5. Area charts

An area chart showing cosmetic sales per region across USA, China, Europe, and Africa

Source: anychart.com

Area charts, similar to line charts, are also used for tracking data over time. However, in an area chart, the space between the plotted line and the x-axis is shaded or colored for visibility. This is particularly useful for highlighting the difference between multiple variables, or for measuring overall volumes (rather than highlighting the difference between discrete data points).

For example, in the image provided—which is known as a stacked area chart—the most important factor to note is the volume of products sold in each country, which is represented by the shaded areas. A common variant on the area chart is the streamgraph, where data is plotted around a central axis to minimize so-called ‘wobble.’

An example of a streamgraph

Source: flowingdata.com

6. Bar charts

A simple bar chart with four vertical bars. On the x axis are the categories A, B, C, and D, on on they axis, the numbers 200, 400, 600, 800, and 1000

Source: datavizproject.com

Another common visualization—one you’ll no doubt be familiar with from school—is the bar chart. Bar charts are a simple but highly effective way of plotting categorical data against discrete values. The heights (or widths) of the bars are in direct proportion to the values they represent. This makes bar charts an excellent way of comparing discrete variables at a glance.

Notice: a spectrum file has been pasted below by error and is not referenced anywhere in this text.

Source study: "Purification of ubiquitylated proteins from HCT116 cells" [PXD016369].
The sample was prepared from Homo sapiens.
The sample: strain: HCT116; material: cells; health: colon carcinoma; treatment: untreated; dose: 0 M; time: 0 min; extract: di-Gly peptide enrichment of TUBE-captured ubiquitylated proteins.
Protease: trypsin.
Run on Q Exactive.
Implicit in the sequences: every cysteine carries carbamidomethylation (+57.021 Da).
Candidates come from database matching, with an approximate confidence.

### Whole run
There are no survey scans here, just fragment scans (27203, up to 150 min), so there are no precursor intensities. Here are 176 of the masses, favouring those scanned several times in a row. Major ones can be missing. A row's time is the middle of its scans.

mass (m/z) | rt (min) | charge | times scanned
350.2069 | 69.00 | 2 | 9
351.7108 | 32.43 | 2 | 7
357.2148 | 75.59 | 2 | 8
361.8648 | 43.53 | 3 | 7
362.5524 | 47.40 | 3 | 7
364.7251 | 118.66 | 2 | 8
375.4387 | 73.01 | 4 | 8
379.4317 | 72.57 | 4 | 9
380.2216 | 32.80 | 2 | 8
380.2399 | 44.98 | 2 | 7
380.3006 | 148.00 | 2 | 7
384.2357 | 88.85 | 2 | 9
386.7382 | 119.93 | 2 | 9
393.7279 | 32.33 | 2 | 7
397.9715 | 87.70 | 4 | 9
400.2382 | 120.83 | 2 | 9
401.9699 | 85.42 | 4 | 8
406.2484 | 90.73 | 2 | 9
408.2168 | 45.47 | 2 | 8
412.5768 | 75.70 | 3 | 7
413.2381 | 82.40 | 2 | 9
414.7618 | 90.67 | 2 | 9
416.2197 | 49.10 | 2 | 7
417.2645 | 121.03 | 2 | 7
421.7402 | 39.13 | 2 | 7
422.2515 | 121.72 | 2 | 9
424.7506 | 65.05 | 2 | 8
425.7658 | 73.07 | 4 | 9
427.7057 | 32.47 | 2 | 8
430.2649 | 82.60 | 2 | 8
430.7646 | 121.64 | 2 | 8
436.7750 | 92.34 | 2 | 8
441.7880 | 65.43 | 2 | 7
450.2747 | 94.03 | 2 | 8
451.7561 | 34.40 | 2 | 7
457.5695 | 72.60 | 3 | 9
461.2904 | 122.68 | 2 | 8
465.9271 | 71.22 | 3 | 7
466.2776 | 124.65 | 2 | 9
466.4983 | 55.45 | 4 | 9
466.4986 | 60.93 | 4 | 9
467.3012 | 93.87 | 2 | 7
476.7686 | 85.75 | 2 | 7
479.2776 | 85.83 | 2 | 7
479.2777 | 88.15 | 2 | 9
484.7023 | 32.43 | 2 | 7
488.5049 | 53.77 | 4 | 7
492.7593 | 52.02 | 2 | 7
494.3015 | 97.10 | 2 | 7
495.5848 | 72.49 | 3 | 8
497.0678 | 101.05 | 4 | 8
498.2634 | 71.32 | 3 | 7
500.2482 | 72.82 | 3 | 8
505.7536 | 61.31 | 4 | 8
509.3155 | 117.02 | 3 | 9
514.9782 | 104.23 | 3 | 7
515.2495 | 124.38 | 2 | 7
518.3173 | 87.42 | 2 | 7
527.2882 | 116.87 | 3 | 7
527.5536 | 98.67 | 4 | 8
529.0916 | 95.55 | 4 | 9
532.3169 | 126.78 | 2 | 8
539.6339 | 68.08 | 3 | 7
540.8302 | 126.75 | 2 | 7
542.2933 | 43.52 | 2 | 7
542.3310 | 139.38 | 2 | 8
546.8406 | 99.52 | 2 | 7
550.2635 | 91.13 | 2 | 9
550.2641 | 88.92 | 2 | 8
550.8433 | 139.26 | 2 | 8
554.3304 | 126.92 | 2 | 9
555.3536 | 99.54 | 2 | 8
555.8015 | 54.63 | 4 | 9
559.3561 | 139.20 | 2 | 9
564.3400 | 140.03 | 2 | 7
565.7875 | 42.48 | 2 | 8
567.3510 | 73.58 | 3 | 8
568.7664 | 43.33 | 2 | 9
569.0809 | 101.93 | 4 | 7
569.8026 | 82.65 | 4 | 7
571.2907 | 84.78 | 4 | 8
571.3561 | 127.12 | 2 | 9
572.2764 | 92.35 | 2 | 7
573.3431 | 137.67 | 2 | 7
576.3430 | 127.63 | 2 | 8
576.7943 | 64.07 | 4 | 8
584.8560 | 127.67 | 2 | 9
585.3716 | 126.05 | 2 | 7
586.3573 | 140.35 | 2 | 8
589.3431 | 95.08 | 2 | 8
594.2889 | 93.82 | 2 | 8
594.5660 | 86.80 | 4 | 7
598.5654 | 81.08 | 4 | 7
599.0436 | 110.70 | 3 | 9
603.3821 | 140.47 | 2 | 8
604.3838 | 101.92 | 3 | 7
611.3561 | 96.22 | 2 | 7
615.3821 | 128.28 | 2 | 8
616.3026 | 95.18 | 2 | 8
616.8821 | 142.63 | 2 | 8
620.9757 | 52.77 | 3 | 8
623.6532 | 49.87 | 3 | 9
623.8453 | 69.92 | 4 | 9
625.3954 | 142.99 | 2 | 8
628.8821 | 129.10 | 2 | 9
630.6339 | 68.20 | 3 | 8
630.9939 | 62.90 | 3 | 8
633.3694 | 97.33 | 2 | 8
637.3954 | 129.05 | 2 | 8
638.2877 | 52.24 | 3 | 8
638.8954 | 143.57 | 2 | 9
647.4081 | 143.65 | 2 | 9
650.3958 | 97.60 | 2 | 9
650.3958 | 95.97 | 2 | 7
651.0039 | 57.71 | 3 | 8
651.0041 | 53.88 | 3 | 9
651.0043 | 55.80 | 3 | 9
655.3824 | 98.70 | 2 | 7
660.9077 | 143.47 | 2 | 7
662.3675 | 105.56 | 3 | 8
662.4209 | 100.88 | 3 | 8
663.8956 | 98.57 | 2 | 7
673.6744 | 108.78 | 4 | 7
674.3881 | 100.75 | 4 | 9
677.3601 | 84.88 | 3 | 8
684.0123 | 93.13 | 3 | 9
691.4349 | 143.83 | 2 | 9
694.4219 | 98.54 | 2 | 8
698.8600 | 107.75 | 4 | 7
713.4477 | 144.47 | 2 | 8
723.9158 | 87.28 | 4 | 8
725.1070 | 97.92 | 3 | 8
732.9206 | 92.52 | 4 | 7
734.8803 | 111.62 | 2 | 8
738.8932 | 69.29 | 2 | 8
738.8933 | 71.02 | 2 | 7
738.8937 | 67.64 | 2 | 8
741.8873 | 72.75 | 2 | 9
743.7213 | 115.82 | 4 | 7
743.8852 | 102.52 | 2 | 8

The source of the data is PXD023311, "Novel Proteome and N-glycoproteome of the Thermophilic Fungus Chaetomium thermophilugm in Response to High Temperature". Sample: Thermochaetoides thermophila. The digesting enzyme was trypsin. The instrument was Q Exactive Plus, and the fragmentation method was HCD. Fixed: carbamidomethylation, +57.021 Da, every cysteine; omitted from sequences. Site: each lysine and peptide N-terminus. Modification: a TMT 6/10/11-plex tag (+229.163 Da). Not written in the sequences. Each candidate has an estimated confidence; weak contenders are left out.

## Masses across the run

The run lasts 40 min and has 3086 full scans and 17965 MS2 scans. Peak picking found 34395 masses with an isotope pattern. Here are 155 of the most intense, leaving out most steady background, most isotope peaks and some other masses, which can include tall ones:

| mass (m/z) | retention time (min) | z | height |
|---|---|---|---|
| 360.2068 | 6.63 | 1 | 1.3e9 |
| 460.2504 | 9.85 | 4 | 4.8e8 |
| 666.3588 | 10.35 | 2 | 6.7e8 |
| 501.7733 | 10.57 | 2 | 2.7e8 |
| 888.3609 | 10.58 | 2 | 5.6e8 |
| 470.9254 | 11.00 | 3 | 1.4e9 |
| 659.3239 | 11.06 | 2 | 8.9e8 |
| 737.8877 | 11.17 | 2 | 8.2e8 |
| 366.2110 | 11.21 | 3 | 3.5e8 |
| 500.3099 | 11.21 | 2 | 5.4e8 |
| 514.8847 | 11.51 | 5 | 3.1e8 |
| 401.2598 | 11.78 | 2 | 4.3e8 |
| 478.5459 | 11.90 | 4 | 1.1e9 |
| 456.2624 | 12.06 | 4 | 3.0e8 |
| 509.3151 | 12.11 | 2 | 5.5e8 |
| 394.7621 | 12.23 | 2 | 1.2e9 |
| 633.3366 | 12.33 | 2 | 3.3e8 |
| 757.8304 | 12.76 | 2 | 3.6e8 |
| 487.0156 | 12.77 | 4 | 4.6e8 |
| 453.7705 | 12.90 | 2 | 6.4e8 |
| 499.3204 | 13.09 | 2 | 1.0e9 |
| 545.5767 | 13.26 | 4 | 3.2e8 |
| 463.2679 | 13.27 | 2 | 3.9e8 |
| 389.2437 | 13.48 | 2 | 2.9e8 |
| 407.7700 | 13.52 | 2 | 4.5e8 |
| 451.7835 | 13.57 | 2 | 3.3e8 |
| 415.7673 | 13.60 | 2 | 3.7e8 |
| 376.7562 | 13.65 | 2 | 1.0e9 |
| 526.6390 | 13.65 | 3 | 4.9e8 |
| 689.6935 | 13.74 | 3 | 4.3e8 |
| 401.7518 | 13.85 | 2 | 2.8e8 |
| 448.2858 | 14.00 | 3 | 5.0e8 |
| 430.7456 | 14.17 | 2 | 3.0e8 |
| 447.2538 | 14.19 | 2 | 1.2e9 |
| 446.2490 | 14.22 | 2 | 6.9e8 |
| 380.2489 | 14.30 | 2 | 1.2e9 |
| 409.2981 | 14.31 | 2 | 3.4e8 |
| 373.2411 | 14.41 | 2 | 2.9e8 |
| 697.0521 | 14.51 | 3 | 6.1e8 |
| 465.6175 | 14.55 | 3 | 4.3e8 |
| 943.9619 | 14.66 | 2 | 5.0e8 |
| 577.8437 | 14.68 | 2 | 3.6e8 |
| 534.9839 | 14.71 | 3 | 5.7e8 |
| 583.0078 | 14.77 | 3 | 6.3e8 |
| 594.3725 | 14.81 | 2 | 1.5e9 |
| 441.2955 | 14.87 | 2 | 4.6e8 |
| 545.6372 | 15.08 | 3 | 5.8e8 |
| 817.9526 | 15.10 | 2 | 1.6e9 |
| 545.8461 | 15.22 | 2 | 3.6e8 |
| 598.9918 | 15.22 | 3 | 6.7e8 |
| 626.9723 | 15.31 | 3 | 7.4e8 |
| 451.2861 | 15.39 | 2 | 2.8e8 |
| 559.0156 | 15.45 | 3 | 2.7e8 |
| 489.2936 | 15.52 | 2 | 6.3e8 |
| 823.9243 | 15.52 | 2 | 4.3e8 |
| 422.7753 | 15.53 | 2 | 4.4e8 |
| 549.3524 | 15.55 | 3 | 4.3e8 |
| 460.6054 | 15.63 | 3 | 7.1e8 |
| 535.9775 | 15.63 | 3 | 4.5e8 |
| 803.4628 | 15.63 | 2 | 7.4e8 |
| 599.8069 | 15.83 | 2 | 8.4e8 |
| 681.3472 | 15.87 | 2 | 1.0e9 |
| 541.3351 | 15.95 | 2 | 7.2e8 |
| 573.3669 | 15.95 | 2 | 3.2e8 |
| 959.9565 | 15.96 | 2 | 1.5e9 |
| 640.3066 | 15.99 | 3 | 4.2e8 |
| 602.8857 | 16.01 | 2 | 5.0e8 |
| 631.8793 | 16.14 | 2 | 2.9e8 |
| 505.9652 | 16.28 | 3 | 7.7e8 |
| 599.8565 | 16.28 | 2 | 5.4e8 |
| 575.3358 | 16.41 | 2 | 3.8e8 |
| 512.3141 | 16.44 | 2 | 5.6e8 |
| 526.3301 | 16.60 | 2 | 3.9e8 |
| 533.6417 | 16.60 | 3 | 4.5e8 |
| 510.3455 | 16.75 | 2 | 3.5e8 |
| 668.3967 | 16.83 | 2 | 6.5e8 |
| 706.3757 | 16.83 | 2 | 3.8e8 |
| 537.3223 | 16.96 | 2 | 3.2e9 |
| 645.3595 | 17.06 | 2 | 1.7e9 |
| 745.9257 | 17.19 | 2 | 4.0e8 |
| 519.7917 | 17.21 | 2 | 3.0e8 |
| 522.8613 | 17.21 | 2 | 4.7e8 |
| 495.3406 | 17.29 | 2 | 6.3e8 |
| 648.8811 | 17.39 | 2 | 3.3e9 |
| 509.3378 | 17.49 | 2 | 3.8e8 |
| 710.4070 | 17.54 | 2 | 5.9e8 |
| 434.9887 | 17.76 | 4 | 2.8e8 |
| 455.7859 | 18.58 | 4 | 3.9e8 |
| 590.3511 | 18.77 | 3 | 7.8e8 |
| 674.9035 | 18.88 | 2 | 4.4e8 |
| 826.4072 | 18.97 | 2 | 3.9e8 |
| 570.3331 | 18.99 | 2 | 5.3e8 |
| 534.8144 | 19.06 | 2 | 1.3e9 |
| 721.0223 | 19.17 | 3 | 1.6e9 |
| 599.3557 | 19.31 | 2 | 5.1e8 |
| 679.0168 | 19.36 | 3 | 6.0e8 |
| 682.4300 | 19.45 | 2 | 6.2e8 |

Some bar charts cluster bars into groups of two or three (or more) allowing you to compare numerous variables at different points in time. Another variation is the stacked bar chart, which divides each bar into separate sub-bars, one stacked on top of another. This allows for the introduction of additional variables.

A stacked bar chart presenting revenue data (on the y axis) for sales of clothing, equipment, and accessories at various shopping locations (presented on the x axis)

Source: chartio.com

7. Histograms

A histogram showing pedestrian flows across a continuous time scale

Source: internetgeography.net

Although visually similar to bar charts, histograms are not the same thing. Bar charts measure categorical data, while histograms measure the distribution of numerical data, i.e. the frequency with which a discrete data point appears in a dataset.